Take Home a Piece of River Crossings
Unprecedented in its concept and execution, the exhibition River Crossings: Contemporary Art Comes Home intertwined two historic sites with world-renowned contemporary art in a setting that was the genesis of American art in the early nineteenth century. This unique presentation was chronicled in a beautifully illustrated and informative publication that takes the reader through this unparalleled exhibition and complements the original intent of these two extraordinary painters with innovative, contemporary art of our time.
As with the accomplished Cole and his stellar student Church, for the artists who participated in River Crossings it was all about the river…the Hudson River. Cole and Church dared to try new techniques, bringing exciting, fresh perspectives of the untamed fields and forests in the Hudson River Valley to a cultural audience hungry for a truly American approach to art. In turn, the contemporary artists in this exhibition clearly were influenced and inspired by Cole's and Church's adventurous spirit and the Hudson River Valley landscape, as evidenced in the contemporary artists' harmonious artwork.
In addition to the book's captivating plate section, including artist biographies and narratives, insightful essays by notable authors give knowledgeable background on the continuity of the American artistic tradition in one of the nation's most historic areas.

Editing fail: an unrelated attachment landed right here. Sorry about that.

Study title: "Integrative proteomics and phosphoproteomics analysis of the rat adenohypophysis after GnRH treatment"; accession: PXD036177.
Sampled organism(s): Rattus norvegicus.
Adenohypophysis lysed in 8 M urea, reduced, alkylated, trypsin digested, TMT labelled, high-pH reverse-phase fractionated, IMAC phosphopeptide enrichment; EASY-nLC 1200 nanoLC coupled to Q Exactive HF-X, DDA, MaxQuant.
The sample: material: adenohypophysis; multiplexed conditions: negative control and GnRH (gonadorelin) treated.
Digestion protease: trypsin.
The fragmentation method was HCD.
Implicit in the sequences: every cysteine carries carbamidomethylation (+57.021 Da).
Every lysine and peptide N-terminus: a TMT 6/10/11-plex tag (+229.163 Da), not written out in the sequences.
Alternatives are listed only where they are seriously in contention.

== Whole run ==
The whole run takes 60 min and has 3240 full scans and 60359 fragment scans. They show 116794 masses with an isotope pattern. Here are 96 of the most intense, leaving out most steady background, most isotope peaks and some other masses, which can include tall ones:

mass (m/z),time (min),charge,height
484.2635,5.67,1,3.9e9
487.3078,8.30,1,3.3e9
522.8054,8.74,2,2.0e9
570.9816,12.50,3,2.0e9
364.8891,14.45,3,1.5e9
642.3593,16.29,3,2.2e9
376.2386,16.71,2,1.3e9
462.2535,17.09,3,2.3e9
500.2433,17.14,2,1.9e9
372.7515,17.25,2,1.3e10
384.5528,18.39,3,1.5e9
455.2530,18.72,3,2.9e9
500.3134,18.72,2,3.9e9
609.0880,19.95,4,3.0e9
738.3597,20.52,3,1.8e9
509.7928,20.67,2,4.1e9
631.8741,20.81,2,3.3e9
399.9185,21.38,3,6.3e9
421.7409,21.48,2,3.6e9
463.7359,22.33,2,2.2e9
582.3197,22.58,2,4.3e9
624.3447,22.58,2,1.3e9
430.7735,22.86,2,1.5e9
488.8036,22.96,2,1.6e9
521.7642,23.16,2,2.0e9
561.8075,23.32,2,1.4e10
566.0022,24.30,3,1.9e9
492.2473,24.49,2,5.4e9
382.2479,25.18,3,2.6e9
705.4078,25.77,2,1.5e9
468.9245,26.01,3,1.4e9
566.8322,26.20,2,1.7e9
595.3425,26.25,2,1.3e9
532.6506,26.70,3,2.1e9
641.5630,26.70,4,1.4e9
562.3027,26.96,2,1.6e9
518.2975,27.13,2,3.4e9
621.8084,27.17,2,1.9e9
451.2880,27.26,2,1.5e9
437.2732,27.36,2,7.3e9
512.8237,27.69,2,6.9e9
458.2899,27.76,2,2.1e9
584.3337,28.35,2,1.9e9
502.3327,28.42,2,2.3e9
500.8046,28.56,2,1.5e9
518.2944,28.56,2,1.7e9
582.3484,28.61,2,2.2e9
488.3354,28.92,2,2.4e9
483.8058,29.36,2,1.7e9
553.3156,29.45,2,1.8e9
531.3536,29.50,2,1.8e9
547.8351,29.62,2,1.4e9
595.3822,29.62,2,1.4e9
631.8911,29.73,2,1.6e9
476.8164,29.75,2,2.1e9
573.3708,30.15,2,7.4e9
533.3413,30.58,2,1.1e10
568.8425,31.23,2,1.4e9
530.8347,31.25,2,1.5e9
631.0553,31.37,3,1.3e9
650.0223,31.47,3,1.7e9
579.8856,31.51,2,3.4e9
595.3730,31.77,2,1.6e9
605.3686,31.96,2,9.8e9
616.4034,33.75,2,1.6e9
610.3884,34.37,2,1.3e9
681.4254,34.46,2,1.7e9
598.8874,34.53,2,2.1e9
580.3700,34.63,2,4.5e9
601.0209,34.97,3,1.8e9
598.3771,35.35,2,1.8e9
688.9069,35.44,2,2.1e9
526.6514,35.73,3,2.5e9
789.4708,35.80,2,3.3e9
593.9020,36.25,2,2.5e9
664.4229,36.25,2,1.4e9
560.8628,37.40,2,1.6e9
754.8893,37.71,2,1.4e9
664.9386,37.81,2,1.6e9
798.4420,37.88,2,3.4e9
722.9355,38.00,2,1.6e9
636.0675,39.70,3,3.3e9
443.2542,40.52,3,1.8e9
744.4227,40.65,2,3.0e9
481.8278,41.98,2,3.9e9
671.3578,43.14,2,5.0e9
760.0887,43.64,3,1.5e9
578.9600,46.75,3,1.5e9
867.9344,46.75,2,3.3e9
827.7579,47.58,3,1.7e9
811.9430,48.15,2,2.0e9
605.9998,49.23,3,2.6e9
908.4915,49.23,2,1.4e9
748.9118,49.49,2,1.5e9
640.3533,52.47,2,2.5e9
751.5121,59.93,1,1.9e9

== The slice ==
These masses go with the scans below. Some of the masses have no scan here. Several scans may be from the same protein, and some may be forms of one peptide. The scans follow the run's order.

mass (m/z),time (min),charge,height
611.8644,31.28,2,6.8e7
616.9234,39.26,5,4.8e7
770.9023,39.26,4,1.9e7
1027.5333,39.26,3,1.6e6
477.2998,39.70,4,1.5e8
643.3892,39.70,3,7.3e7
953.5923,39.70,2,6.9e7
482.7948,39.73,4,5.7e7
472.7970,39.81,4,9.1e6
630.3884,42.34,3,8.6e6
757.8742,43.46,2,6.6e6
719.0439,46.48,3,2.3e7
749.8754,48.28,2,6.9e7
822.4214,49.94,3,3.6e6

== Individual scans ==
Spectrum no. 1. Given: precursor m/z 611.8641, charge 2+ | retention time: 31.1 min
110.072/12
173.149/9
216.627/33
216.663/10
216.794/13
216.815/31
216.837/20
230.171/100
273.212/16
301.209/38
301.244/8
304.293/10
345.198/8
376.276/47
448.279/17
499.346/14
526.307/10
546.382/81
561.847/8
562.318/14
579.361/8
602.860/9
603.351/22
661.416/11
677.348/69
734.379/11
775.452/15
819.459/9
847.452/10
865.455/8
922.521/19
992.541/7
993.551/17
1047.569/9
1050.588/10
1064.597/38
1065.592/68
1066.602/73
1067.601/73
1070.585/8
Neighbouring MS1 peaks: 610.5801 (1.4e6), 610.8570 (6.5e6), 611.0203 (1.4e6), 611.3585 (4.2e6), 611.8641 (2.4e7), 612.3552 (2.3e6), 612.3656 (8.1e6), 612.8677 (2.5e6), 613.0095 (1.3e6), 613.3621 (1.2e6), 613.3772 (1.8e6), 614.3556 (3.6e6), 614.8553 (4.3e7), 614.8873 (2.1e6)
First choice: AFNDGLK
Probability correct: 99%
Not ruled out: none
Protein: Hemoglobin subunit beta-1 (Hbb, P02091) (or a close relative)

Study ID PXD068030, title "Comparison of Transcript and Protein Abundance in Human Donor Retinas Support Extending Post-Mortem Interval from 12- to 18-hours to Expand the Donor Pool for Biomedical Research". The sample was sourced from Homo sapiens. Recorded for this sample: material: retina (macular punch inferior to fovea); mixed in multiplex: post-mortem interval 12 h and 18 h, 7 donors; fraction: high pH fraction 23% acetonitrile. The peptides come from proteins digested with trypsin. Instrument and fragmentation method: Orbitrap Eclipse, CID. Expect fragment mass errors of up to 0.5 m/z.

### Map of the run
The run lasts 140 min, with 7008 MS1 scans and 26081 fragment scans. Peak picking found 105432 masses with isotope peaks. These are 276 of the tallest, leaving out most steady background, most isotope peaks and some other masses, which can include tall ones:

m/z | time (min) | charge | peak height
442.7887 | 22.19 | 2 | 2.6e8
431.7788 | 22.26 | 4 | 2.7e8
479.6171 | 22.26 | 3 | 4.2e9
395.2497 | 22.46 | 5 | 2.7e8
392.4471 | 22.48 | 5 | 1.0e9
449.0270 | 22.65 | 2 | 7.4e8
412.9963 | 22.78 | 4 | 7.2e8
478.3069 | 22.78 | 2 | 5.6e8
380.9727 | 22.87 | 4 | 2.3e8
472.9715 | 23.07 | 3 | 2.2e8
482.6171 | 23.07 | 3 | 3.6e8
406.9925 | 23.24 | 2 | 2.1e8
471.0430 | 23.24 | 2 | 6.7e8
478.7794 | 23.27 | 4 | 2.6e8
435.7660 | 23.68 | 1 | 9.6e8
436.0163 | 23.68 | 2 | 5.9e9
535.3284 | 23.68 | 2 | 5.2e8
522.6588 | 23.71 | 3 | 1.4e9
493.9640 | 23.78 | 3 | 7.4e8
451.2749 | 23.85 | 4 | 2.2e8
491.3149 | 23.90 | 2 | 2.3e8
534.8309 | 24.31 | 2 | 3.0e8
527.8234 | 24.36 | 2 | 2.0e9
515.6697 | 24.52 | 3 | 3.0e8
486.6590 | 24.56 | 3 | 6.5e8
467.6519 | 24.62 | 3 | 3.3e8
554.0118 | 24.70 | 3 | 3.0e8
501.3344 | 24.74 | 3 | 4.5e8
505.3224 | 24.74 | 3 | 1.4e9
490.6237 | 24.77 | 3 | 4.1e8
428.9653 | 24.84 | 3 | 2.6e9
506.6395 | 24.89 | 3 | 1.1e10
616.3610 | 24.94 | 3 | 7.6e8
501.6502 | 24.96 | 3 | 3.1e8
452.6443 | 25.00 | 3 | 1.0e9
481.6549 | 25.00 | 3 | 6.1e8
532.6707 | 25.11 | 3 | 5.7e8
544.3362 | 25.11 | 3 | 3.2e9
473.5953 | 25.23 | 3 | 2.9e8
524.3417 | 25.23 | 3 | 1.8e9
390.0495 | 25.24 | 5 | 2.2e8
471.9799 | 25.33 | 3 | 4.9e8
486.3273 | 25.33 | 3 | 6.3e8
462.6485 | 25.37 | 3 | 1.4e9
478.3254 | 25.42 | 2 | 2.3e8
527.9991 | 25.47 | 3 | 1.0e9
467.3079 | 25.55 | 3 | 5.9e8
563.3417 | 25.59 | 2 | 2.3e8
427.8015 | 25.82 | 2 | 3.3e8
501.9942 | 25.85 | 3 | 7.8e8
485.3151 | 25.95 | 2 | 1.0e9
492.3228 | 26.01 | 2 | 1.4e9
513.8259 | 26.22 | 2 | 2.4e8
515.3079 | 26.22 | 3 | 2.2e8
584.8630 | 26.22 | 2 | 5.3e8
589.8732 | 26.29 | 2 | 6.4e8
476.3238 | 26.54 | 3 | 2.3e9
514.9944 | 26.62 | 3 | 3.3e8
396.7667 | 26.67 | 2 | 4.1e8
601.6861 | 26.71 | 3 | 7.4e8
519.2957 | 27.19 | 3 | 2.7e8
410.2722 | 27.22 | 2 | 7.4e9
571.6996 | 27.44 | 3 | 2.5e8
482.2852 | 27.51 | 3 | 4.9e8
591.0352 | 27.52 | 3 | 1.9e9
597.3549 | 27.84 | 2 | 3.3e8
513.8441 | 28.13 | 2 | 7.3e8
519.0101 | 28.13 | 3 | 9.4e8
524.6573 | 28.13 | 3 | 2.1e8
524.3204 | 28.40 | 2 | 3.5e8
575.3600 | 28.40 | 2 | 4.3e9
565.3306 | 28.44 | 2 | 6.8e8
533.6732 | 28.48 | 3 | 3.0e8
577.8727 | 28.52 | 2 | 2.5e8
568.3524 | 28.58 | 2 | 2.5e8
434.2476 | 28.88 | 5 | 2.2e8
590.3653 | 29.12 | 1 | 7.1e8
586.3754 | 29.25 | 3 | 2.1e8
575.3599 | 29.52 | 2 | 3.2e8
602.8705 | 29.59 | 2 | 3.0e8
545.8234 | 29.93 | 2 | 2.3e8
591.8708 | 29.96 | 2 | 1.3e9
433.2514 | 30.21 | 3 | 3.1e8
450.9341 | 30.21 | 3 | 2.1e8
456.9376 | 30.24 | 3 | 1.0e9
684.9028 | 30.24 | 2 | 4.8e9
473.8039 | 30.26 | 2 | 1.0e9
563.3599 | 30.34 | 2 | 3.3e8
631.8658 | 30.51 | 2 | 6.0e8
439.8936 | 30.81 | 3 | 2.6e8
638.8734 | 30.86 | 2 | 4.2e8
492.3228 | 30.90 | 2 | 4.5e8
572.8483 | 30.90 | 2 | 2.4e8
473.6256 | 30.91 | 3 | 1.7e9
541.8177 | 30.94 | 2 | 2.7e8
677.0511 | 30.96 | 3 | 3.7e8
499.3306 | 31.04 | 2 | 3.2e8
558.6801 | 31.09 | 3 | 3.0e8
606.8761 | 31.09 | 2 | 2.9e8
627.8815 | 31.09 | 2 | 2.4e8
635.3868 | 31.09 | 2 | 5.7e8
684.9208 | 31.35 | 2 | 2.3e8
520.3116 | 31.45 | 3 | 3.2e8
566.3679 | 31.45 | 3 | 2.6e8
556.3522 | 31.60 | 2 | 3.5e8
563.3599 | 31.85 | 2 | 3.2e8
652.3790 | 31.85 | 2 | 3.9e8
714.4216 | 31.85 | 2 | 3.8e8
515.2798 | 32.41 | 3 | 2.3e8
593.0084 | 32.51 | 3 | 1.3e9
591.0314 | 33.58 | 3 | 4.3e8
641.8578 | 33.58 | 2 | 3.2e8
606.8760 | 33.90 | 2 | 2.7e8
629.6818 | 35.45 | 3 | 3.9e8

Co-curator Jason Rosenfeld, PhD, is Distinguished Chair and Professor of Art History at Marymount Manhattan College. He co-curated the John Everett Millais exhibition at the Tate Britain, London, which then toured to Amsterdam, Kitakyushu, and Tokyo from 2007 to 2008. He also co-curated Pre-Raphaelites: Victorian Avant-Garde, which traveled from London to Washington, DC, Moscow, Tokyo, and Turin (2012–2014). Rosenfeld has written a major monograph on Millais (Phaidon, 2012) as well as numerous articles and books on nineteenth-century and contemporary art.
Co-curator Stephen Hannock is an American Luminist painter known for his atmospheric landscapes and incendiary nocturnes. His experiments with machine-polishing the surfaces of his paintings give his work its trademark luminous quality. The larger vistas also incorporate diaristic text that weaves throughout the composition. His design of visual effects for the 1998 film What Dreams May Come won an Academy Award. His works are in collections worldwide, including The Metropolitan Museum of Art, the -Whitney Museum of American Art, the Yale University Art Gallery, and the National Gallery of Art, Washington, DC.
Curator and writer Marvin Heiferman organizes projects about photography and visual culture for institutions including the -Museum of Modern Art, Smithsonian Institution, International Center of Photography, Whitney Museum of American Art, and the New Museum. A writer for numerous publications and websites, including The New York Times, Art in America, Artforum, Design Observer, Gagosian Quarterly, and Aperture, his most recent book is Photography Changes Everything (Aperture, 2012).
Maurice Berger is Research Professor and Chief Curator at the Center for Art, Design and Visual Culture, University of Maryland, Baltimore County, and Curator of the National Jewish Archive of Broadcasting at The Jewish Museum in New York. His essay series, Race Stories, “a continuing exploration of the relationship of race to photographic portrayals of race,” appears monthly on the Lens blog of The New York Times. His critically acclaimed exhibitions have appeared in numerous national and international venues.
- Hardcover, 10 x 11 in.
- 120 pages
- 91 color, 17 black-and-white images
- ISBN 978-0-9888557-9-3